People are streaming more music than ever. The problem for the music industry is that the majority of streamers are listening for free on YouTube.
A full 47 percent of global music consumption is now happening on YouTube, according to a new report published by the International Federation of the Phonographic Industry.
The IFPI’s Music Consumer Insight Report 2018, which takes a look at the state of music consumption across the globe also found that more than half, 52 percent, of on-demand music streaming occurs over video.
While YouTube offers plans like YouTube Music for $9.99 and YouTube Premium for $11.99, paid audio services account for only 28 percent of on-demand music streaming.
Free audio streaming accounts for 20 percent of on-demand play.
The conclusion is a particularly big deal in the context of per-stream royalties. This IFPI study found that while Spotify pays around $20 per user in royalties, YouTube pays out less than $1.
Furthermore, the study found that 35 percent of streaming-music consumers cite user uploaded services like YouTube as the primary reason they don’t subscribe to a paid audio subscription.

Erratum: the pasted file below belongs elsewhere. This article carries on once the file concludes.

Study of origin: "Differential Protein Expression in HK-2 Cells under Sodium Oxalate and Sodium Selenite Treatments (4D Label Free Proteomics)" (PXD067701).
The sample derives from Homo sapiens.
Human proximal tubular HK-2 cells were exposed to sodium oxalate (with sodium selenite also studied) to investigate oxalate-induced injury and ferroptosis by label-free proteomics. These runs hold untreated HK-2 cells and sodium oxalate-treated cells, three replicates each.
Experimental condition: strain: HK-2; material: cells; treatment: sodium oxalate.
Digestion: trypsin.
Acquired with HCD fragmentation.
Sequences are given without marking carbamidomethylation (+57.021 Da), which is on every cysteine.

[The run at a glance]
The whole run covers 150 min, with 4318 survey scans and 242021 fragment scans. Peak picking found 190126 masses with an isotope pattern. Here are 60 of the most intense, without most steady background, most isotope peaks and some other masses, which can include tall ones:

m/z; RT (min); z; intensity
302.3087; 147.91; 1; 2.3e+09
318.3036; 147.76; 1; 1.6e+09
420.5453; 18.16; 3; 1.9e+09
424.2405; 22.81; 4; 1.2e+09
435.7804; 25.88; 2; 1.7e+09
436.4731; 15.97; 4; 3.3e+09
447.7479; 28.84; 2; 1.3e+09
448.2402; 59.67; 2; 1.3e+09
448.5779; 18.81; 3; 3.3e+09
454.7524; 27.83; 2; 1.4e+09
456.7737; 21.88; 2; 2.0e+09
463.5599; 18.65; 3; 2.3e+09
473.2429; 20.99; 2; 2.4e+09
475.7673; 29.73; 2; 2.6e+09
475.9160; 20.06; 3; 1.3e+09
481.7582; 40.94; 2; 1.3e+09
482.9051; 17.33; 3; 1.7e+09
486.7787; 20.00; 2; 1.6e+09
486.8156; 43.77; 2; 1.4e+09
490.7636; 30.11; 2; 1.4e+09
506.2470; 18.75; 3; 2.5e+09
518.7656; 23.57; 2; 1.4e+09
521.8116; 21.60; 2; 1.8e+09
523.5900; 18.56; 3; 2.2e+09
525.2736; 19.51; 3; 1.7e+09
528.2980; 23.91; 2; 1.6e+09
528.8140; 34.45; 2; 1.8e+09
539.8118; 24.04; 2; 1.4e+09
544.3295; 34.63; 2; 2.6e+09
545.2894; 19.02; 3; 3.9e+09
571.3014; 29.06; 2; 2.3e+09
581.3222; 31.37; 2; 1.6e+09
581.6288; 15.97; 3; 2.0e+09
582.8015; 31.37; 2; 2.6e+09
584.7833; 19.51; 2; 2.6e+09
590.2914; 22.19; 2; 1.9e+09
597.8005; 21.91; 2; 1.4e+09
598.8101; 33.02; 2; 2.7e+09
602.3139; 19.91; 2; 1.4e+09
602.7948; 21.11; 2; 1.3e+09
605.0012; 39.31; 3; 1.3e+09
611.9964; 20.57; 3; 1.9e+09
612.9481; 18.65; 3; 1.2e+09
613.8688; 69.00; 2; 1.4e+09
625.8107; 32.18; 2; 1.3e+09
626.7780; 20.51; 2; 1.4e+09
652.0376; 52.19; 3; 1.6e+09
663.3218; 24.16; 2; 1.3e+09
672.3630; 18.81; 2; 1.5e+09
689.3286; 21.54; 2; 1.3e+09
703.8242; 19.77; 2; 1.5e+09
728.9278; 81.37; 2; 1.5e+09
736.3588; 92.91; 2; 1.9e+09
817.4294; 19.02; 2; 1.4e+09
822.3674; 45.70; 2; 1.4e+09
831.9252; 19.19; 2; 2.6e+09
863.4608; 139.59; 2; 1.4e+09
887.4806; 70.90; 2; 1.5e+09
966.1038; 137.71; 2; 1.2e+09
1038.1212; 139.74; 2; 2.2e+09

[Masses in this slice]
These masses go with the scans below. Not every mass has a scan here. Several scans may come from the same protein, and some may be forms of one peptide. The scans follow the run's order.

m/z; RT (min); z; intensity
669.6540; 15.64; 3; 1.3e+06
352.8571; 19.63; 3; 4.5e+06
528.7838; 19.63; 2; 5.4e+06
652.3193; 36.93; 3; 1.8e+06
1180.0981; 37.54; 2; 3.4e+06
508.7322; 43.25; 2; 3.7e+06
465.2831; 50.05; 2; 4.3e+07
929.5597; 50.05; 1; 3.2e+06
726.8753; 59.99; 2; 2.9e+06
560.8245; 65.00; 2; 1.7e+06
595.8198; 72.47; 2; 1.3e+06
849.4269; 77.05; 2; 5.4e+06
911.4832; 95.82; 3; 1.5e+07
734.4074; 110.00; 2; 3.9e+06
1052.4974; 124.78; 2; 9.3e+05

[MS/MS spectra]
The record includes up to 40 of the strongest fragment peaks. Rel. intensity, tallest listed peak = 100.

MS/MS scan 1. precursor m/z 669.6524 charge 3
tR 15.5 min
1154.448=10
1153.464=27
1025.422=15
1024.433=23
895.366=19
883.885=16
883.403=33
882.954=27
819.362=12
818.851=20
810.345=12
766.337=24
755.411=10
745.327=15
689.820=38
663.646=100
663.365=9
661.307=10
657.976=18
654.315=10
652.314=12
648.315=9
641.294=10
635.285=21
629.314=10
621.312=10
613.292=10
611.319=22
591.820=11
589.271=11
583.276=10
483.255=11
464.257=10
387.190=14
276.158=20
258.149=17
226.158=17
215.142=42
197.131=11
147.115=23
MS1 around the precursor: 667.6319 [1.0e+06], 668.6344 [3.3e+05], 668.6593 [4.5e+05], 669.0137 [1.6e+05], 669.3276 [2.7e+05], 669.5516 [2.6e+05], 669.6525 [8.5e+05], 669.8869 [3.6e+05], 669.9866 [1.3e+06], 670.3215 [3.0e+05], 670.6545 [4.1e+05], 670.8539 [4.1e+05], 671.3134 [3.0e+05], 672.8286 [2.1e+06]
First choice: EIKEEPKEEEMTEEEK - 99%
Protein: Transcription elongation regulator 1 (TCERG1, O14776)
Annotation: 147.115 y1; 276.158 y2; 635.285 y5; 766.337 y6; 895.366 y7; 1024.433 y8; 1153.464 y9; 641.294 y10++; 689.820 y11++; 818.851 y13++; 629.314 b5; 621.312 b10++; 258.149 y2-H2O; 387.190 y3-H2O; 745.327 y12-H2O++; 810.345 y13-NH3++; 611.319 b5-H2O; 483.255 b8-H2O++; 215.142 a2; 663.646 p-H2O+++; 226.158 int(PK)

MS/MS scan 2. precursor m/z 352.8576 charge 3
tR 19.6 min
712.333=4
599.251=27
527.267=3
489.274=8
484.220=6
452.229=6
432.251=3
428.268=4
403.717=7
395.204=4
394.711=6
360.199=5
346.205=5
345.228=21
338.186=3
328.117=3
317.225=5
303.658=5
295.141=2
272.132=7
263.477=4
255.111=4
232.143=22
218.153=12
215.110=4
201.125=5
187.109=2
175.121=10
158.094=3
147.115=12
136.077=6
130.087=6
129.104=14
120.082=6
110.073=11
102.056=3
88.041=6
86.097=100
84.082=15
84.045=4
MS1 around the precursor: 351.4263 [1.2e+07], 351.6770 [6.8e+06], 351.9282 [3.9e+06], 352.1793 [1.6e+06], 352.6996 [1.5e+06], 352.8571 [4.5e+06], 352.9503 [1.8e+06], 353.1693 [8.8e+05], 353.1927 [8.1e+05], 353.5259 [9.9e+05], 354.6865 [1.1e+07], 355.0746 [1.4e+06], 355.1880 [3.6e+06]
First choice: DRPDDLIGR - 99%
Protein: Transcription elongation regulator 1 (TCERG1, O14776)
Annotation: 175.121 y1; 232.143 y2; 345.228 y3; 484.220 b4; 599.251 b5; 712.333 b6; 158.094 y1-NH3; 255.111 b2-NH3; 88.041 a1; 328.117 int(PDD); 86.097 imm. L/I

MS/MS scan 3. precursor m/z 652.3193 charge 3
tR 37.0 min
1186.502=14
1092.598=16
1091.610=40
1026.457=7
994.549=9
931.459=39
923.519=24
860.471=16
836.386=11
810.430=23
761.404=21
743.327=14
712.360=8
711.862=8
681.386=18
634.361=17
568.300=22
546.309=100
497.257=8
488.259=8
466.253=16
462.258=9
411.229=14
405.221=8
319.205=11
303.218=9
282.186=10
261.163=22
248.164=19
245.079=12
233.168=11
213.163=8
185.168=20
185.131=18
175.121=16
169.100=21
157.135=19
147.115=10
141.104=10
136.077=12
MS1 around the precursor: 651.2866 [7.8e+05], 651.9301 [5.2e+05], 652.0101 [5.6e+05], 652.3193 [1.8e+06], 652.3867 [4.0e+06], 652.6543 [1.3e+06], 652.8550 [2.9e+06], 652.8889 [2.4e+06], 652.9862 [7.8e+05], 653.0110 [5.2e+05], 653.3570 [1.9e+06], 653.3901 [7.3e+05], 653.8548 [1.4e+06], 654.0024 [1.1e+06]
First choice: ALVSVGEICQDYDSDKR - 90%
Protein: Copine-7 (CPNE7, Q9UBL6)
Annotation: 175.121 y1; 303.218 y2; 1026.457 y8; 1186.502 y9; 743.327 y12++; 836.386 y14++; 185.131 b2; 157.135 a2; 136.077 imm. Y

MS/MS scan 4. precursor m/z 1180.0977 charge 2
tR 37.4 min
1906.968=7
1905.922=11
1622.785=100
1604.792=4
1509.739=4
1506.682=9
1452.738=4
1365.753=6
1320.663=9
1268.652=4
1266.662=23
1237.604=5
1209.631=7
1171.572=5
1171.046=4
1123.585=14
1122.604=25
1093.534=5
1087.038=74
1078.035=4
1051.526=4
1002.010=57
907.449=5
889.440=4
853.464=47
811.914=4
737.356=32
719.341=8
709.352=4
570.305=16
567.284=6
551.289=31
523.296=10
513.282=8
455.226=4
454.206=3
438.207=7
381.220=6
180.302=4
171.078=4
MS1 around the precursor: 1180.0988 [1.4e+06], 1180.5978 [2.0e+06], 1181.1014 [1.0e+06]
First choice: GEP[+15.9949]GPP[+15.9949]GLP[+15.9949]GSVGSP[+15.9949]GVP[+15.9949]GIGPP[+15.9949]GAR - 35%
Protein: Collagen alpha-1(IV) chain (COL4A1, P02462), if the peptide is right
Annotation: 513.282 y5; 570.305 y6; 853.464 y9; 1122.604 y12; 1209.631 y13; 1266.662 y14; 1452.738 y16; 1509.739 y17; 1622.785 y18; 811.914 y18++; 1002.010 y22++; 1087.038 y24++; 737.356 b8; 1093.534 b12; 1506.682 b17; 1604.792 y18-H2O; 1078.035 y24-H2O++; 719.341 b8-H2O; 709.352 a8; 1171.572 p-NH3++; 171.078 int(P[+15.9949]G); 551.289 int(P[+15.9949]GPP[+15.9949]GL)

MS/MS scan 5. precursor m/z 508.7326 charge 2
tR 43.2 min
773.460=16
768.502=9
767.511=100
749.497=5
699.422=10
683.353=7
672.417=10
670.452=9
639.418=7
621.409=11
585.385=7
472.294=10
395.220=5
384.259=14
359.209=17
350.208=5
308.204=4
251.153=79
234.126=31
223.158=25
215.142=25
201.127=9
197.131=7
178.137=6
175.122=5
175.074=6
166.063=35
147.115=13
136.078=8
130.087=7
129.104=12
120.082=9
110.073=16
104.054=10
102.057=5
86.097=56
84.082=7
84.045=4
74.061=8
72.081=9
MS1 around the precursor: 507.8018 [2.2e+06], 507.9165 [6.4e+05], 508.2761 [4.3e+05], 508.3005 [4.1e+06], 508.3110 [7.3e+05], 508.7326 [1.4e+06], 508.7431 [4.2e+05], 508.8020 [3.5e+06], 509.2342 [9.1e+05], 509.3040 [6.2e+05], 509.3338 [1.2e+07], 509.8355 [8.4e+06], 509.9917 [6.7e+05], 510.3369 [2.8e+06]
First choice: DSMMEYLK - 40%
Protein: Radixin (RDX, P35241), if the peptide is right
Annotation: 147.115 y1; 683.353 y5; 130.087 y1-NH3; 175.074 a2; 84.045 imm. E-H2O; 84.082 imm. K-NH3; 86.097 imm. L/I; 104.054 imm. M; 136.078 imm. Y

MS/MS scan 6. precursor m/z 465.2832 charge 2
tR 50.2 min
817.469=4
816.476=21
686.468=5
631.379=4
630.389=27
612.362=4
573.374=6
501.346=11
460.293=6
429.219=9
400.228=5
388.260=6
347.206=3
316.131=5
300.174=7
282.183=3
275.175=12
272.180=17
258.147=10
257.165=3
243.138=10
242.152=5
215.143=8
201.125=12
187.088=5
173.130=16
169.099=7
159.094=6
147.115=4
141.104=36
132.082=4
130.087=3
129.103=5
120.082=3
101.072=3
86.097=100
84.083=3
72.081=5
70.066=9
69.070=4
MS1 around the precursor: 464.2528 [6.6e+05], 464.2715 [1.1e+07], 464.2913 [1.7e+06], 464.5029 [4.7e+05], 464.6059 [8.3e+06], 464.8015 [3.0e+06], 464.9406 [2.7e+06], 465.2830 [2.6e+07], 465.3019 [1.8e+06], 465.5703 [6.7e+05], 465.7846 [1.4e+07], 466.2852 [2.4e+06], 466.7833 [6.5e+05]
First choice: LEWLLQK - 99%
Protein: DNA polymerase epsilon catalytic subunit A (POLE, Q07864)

YouTube’s effects on the music industry increase when the study pours over copyright infringing music downloads.
Over one-third, or 38 percent, of music listeners around the world consume music through illegal downloading.
Of those people, 32 percent are downloading music through stream ripping.
Over the past few years, the music industry has waged a growing battle against stream-ripping sites like the once popular YouTube-mp3.org, which has since been shut down.
These sites, which are still prevalent online, allow users to simply insert a song’s video link, usually from YouTube, and receive a downloadable audio file in return for offline listening.
With an abundance of music available for free via YouTube video streams, a significant number of music consumers are finding little-to-no value to in paid on-demand streaming services, even the very one provided by YouTube.
With that in mind, it seems that the music industry will have to continue to shift in a digital age where video is king.